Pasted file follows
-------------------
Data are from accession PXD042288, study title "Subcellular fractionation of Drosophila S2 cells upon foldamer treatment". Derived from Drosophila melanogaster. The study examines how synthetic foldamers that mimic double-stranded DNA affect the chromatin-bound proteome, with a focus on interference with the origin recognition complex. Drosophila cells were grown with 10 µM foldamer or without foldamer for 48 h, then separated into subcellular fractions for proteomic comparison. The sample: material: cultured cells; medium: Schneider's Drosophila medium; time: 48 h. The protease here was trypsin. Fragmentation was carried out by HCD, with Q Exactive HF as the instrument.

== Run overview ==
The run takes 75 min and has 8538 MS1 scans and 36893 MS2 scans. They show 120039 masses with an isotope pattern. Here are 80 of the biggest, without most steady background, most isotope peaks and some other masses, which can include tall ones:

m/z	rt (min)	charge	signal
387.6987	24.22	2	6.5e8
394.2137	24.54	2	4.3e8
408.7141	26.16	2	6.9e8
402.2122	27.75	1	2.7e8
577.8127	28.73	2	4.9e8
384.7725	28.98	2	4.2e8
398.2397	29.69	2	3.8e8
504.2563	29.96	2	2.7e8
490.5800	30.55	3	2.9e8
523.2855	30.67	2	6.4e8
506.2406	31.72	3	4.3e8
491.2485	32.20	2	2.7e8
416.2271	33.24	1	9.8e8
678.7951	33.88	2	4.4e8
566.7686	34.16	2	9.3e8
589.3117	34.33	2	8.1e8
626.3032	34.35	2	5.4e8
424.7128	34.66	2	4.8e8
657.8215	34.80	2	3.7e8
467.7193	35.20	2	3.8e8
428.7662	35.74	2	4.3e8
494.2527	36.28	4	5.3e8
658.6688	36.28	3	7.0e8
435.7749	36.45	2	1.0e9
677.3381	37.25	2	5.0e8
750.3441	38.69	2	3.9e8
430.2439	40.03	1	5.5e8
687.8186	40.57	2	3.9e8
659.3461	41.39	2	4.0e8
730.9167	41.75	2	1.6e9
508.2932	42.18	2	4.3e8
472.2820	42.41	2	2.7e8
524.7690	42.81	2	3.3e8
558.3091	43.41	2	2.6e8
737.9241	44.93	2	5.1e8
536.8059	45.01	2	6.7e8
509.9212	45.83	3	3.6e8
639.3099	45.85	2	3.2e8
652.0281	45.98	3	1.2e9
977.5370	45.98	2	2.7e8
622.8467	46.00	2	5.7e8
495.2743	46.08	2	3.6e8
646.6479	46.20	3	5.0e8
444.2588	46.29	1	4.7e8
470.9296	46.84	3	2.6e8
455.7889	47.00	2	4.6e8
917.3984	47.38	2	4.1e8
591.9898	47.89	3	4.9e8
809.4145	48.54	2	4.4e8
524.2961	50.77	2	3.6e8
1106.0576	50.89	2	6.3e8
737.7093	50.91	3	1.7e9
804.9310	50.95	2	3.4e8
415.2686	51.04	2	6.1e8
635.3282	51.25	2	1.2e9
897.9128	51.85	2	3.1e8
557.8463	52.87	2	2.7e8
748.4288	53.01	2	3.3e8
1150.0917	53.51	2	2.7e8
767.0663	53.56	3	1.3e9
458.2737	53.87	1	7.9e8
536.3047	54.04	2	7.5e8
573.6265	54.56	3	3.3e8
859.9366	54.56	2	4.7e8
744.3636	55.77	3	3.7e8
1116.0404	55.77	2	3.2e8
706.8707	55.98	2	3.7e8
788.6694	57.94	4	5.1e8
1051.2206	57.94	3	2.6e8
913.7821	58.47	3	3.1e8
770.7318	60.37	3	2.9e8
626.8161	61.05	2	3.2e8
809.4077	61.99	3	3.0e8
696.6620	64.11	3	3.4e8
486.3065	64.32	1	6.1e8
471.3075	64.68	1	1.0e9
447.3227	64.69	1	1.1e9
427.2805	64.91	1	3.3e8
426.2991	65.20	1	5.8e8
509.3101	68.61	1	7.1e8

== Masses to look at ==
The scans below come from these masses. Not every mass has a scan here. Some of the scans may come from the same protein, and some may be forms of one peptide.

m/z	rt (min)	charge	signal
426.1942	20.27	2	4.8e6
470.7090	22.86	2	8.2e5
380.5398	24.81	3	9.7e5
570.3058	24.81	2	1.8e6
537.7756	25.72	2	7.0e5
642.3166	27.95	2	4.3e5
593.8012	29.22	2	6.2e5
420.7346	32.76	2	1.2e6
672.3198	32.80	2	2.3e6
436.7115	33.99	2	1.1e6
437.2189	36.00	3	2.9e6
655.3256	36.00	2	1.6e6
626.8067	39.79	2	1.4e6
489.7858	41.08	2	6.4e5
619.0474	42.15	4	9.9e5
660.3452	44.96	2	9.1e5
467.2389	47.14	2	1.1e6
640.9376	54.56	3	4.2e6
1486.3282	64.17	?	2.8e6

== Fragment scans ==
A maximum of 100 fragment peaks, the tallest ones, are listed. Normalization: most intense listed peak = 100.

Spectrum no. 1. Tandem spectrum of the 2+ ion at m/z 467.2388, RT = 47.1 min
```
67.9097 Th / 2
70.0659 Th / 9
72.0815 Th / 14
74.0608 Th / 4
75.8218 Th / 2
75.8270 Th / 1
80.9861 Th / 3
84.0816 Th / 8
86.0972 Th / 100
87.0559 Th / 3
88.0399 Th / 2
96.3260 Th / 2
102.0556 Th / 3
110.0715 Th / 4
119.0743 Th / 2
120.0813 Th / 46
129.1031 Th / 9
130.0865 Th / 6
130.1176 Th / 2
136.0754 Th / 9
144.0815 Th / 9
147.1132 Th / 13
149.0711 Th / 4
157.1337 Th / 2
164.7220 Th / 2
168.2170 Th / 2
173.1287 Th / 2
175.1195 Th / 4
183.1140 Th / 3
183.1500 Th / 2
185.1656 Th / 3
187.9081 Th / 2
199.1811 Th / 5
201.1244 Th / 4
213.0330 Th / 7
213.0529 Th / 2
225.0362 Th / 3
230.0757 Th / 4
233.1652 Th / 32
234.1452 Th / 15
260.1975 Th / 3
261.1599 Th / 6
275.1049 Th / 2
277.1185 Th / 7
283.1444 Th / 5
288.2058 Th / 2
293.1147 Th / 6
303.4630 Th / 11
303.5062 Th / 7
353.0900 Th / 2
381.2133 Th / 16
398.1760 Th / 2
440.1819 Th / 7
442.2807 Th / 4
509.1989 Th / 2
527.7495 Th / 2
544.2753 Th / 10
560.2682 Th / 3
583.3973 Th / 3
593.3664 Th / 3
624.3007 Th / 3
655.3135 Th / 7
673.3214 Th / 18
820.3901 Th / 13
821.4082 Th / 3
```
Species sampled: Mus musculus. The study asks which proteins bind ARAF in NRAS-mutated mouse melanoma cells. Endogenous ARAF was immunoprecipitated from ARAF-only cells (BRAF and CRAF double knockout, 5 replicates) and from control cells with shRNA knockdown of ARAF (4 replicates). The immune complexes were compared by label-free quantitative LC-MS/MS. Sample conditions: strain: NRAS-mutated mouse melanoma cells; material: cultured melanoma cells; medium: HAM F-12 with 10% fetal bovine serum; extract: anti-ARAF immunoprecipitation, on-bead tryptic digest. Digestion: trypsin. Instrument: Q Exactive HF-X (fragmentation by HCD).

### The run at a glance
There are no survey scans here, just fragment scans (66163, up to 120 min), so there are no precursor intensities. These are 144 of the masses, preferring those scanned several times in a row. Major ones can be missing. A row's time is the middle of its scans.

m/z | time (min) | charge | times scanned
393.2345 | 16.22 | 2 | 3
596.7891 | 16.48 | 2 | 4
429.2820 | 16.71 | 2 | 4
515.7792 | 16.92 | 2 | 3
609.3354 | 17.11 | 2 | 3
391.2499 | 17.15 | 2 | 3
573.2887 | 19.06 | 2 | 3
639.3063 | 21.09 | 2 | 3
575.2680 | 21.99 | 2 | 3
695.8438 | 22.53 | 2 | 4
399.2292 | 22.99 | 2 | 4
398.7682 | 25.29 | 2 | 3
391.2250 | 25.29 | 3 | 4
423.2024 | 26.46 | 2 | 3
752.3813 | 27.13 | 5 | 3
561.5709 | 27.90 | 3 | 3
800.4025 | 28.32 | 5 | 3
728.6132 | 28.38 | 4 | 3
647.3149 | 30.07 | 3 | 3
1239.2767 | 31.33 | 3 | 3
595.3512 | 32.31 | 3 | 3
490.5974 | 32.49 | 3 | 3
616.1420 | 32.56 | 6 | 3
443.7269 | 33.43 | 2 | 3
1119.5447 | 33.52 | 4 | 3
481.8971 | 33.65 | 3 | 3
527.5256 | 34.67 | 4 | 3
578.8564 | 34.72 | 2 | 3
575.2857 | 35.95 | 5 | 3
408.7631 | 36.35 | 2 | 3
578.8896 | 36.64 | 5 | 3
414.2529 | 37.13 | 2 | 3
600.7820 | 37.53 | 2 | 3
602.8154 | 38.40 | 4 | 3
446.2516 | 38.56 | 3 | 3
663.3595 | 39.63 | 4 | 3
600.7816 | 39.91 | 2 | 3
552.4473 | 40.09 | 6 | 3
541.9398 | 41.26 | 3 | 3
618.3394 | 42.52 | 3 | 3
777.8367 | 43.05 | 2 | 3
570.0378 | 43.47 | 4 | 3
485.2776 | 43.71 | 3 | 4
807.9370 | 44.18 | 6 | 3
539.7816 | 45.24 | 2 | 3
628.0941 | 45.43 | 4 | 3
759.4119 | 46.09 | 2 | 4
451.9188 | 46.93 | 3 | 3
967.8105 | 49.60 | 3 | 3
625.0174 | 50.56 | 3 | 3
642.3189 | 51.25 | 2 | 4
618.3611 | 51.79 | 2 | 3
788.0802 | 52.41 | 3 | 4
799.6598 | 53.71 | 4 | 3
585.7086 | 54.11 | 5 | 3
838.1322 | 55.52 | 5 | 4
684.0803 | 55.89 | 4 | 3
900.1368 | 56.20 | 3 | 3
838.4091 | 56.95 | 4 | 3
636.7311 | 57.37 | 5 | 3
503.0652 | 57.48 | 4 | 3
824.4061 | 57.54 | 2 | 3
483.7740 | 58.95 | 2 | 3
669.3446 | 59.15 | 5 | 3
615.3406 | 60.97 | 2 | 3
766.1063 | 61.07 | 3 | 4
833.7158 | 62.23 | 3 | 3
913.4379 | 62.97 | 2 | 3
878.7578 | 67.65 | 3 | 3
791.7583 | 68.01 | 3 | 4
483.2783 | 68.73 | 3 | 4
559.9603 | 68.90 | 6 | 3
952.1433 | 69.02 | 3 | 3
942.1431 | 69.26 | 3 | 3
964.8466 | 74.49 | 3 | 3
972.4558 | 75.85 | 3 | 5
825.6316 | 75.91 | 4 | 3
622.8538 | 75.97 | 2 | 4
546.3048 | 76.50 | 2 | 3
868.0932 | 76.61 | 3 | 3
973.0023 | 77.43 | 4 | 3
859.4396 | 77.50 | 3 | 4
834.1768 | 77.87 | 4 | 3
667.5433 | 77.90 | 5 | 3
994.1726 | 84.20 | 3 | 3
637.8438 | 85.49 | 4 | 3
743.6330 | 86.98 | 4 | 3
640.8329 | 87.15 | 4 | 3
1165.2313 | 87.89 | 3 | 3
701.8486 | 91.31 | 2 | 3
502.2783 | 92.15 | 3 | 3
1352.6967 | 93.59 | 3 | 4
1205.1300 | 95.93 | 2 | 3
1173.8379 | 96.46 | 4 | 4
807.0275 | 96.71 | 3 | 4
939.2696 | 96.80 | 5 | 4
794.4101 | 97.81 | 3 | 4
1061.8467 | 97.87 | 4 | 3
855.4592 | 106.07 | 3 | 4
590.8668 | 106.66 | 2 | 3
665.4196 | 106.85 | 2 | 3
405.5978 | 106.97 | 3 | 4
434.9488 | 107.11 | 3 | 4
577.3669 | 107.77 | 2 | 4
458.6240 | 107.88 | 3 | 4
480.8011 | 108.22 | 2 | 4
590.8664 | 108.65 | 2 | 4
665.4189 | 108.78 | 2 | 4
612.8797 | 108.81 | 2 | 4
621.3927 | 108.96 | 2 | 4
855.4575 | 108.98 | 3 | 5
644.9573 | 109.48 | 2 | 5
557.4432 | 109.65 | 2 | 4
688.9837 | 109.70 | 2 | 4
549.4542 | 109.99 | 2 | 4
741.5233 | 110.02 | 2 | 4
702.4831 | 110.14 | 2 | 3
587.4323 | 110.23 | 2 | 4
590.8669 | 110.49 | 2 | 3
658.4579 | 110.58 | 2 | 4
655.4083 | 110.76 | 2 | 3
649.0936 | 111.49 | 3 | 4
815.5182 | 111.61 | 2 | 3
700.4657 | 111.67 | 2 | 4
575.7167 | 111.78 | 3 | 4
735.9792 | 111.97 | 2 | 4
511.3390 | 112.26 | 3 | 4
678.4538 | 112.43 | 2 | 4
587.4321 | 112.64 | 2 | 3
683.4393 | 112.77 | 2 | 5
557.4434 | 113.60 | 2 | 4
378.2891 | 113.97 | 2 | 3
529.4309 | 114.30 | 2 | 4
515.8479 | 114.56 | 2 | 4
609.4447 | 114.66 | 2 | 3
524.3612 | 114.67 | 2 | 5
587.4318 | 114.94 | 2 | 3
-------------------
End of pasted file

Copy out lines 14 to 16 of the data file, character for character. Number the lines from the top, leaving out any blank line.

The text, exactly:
523.2855	30.67	2	6.4e8
506.2406	31.72	3	4.3e8
491.2485	32.20	2	2.7e8